Autumn, changeable? Not this year
Autumn – it’s a distinctive time of year. The long days of summer become a distant memory as the nights draw in and winter fast approaches.
Often the weather in the UK during autumn is a changeable feast with spells of wind and rain, interspersed with drier, brighter but chillier interludes. However, so far this autumn, the weather has been stuck in a rut.
Temperatures have been above average during September, October and the first half of November, with winds often blowing from a southerly quarter, bathing the UK in warm air.
On 1 October, Gravesend, Kent reached a record breaking 29.9C, making it the highest temperature recorded in the UK in October. Thousands of people flocked to the beaches to take advantage of the unseasonably late burst of warmth.
There’s also been a persistent trend in the distribution of rainfall across the UK this autumn. Northern and western areas have generally had above average rainfall, while further south and east there has been a distinct lack of rain – which has had its consequences.
As of the 10 November, the Environment Agency has Lincolnshire, Cambridgeshire, west Norfolk, along with parts of Bedfordshire and Northamptonshire in drought conditions. Back in June Channel 4 News was reporting how farmers in parts of England were struggling with a very dry spring.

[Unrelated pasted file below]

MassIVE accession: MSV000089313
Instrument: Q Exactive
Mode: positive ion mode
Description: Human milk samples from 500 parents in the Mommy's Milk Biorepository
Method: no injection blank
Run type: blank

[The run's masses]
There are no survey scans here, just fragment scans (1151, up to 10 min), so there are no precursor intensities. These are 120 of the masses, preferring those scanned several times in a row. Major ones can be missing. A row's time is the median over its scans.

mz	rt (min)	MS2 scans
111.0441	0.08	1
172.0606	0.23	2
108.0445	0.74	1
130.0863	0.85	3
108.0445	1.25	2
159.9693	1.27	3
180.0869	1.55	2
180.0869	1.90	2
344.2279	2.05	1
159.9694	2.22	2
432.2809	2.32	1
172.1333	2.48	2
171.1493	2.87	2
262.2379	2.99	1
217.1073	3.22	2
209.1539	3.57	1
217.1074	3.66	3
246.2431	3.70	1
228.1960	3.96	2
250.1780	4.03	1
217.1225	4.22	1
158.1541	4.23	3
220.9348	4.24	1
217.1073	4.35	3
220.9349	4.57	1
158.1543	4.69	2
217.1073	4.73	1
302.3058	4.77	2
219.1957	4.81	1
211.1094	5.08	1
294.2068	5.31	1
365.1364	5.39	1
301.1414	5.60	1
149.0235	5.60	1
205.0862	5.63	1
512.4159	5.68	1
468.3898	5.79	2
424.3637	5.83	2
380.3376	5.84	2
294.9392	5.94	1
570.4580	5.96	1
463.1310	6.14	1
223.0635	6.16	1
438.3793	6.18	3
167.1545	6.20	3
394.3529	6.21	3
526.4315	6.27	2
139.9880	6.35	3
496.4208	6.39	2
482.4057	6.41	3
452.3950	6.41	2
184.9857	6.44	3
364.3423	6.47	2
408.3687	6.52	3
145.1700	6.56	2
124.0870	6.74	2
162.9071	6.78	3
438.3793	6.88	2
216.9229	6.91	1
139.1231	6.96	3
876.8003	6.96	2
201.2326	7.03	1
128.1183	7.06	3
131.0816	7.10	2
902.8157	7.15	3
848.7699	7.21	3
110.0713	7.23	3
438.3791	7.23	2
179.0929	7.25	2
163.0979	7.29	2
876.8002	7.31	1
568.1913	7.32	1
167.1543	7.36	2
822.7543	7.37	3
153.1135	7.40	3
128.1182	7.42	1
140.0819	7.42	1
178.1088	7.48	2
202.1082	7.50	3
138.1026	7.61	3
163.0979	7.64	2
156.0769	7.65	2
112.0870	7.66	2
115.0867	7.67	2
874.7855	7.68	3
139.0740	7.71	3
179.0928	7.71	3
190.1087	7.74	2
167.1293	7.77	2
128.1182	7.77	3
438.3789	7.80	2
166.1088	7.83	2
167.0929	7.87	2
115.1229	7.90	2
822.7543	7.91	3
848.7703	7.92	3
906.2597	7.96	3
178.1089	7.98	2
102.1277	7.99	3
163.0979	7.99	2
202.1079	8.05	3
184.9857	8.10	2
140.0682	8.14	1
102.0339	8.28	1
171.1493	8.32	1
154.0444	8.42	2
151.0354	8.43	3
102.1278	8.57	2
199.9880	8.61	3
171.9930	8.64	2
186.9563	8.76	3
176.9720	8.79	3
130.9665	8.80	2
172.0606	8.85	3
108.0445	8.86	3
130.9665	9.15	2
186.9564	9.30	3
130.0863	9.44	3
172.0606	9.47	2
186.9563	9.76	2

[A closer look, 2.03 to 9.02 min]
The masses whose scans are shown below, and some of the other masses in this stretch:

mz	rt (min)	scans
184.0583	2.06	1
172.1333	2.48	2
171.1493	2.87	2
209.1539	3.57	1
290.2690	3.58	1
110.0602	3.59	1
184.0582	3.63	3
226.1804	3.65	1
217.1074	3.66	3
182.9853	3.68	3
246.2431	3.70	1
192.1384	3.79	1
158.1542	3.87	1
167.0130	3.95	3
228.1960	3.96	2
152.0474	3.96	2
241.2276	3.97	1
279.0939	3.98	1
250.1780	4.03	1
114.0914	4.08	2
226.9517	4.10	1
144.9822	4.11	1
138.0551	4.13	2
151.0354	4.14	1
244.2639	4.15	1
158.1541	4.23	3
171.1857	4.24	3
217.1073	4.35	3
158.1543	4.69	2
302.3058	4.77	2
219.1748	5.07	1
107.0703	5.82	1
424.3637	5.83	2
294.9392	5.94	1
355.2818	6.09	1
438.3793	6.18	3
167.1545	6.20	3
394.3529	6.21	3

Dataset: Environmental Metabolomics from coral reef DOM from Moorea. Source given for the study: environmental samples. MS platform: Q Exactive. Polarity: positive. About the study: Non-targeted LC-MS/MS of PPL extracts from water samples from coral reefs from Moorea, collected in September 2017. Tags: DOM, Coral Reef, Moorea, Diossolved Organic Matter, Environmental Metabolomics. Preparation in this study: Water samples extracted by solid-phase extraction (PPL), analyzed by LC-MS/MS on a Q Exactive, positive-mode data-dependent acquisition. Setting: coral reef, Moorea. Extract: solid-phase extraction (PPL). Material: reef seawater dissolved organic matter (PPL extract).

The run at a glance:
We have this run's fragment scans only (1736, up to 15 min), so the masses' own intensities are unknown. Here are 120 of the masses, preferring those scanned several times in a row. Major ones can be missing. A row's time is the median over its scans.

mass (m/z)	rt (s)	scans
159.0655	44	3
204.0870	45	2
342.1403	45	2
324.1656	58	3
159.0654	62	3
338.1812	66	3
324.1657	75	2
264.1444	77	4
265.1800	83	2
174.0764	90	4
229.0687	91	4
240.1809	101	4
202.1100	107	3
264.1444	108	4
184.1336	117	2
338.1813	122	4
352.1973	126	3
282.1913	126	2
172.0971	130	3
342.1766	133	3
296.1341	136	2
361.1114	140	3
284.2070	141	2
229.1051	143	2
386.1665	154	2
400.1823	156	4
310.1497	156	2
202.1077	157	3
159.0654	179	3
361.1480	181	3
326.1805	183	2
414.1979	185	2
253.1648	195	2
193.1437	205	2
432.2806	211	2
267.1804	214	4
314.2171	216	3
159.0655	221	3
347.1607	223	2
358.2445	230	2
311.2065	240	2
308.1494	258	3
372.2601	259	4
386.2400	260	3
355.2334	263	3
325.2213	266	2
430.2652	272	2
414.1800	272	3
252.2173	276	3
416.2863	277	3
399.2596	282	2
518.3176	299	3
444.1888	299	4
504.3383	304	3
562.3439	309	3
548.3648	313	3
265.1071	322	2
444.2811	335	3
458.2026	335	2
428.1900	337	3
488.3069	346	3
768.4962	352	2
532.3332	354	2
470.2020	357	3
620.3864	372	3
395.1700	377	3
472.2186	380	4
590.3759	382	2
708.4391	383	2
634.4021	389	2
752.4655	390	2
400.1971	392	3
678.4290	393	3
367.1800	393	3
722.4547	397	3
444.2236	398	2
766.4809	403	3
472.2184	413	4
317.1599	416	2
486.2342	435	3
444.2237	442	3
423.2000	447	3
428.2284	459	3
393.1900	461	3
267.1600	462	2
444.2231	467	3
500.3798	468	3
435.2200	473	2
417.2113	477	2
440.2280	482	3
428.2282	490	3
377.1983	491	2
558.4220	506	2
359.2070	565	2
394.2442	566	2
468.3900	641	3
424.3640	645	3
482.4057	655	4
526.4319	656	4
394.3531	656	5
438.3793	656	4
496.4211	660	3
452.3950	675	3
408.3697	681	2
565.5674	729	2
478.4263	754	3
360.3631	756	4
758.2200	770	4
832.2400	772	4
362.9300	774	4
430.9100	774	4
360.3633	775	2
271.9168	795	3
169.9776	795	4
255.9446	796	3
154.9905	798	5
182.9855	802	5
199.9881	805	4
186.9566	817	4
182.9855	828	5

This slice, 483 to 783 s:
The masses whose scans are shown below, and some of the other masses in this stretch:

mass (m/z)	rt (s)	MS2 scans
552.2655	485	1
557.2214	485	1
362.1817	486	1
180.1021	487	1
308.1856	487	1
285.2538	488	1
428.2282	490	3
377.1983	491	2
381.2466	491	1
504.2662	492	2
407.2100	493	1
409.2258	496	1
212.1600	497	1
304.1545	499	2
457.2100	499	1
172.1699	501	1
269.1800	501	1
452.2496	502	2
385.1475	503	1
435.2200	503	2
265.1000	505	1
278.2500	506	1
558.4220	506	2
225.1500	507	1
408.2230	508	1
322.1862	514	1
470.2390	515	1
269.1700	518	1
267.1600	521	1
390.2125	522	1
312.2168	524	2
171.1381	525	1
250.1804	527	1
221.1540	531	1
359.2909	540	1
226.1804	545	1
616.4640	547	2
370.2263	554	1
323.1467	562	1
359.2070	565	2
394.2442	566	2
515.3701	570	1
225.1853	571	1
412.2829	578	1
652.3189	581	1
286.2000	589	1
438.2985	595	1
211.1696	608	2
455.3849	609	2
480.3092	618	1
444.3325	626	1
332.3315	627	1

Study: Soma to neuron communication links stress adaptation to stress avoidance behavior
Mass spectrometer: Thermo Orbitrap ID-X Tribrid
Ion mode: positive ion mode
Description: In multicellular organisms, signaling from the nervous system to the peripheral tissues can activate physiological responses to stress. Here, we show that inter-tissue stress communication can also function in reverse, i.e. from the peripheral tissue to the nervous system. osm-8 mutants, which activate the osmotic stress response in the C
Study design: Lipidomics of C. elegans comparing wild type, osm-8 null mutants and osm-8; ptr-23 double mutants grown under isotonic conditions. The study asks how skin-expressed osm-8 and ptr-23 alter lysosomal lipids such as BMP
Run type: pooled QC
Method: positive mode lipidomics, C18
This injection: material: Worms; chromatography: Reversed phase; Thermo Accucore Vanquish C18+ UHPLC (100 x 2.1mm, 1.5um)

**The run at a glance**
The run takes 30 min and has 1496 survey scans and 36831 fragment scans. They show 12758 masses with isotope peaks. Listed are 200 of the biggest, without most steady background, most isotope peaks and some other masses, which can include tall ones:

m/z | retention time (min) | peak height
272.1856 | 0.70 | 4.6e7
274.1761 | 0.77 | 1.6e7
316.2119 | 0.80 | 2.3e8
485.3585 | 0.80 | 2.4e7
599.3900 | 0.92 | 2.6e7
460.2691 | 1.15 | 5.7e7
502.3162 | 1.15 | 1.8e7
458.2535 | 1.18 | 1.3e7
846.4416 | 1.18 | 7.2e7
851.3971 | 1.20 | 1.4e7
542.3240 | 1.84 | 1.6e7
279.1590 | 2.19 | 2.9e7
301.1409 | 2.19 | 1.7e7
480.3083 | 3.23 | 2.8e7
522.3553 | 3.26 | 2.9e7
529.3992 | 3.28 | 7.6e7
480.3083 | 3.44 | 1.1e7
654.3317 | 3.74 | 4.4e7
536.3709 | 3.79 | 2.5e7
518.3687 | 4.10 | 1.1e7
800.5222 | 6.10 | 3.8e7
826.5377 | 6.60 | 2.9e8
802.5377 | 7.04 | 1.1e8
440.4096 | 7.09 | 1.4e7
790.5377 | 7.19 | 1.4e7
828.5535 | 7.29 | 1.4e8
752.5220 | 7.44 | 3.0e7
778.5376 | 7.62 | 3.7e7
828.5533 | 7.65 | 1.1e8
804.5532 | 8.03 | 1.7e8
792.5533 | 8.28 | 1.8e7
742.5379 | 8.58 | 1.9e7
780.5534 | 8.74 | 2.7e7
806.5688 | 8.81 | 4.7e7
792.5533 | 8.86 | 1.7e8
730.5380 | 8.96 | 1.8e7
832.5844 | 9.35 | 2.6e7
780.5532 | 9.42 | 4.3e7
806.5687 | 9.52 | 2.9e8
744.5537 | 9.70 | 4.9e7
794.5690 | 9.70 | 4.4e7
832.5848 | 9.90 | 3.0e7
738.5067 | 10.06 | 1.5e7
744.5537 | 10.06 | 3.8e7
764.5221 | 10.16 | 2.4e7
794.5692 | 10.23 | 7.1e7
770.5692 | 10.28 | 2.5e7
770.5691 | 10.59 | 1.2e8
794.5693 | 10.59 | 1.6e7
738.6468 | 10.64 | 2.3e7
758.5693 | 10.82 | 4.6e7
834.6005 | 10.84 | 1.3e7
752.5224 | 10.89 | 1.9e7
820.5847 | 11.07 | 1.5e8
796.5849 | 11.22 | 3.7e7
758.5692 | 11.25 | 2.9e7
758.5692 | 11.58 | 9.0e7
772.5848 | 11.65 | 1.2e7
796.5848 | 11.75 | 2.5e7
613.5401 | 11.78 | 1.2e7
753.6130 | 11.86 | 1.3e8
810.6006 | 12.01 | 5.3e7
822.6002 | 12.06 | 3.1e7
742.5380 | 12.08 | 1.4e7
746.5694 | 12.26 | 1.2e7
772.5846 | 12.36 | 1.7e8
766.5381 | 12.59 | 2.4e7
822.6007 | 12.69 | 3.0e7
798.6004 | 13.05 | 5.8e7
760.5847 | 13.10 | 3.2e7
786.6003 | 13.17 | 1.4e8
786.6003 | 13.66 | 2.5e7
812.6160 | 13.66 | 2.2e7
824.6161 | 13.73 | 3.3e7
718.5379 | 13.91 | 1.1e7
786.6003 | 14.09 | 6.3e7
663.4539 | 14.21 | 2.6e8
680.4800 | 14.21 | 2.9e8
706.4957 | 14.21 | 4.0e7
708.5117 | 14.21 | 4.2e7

It’s hardly surprising when looking at monthly rainfall figures from the Met Office. Large areas of central and eastern England have only had a third to half of their average rainfall during September and October.
It’s not just September and October that have been dry. Leicestershire, Warwickshire, Rutland and Shropshire have had their driest first 10 months of the year when examining records that go back to 1910.
So why has the weather been stuck in a rut this autumn? It’s all down to the position of the jet stream across the UK. The jet stream is a ribbon of fast moving wind high up in the atmosphere that steers rain bearing weather systems.
Normally its position fluctuates during autumn, but this year it’s been sitting across the northwest of the UK for much of the time. This has taken most of the rainfall there, leaving other parts of the UK drier than normal.
What’s been your perception of autumn so far? I’d be really interested to hear your comments below. I’ll take a look at the full autumn stats when they become available in two weeks’ time.
Follow Liam on Twitter @liamdutton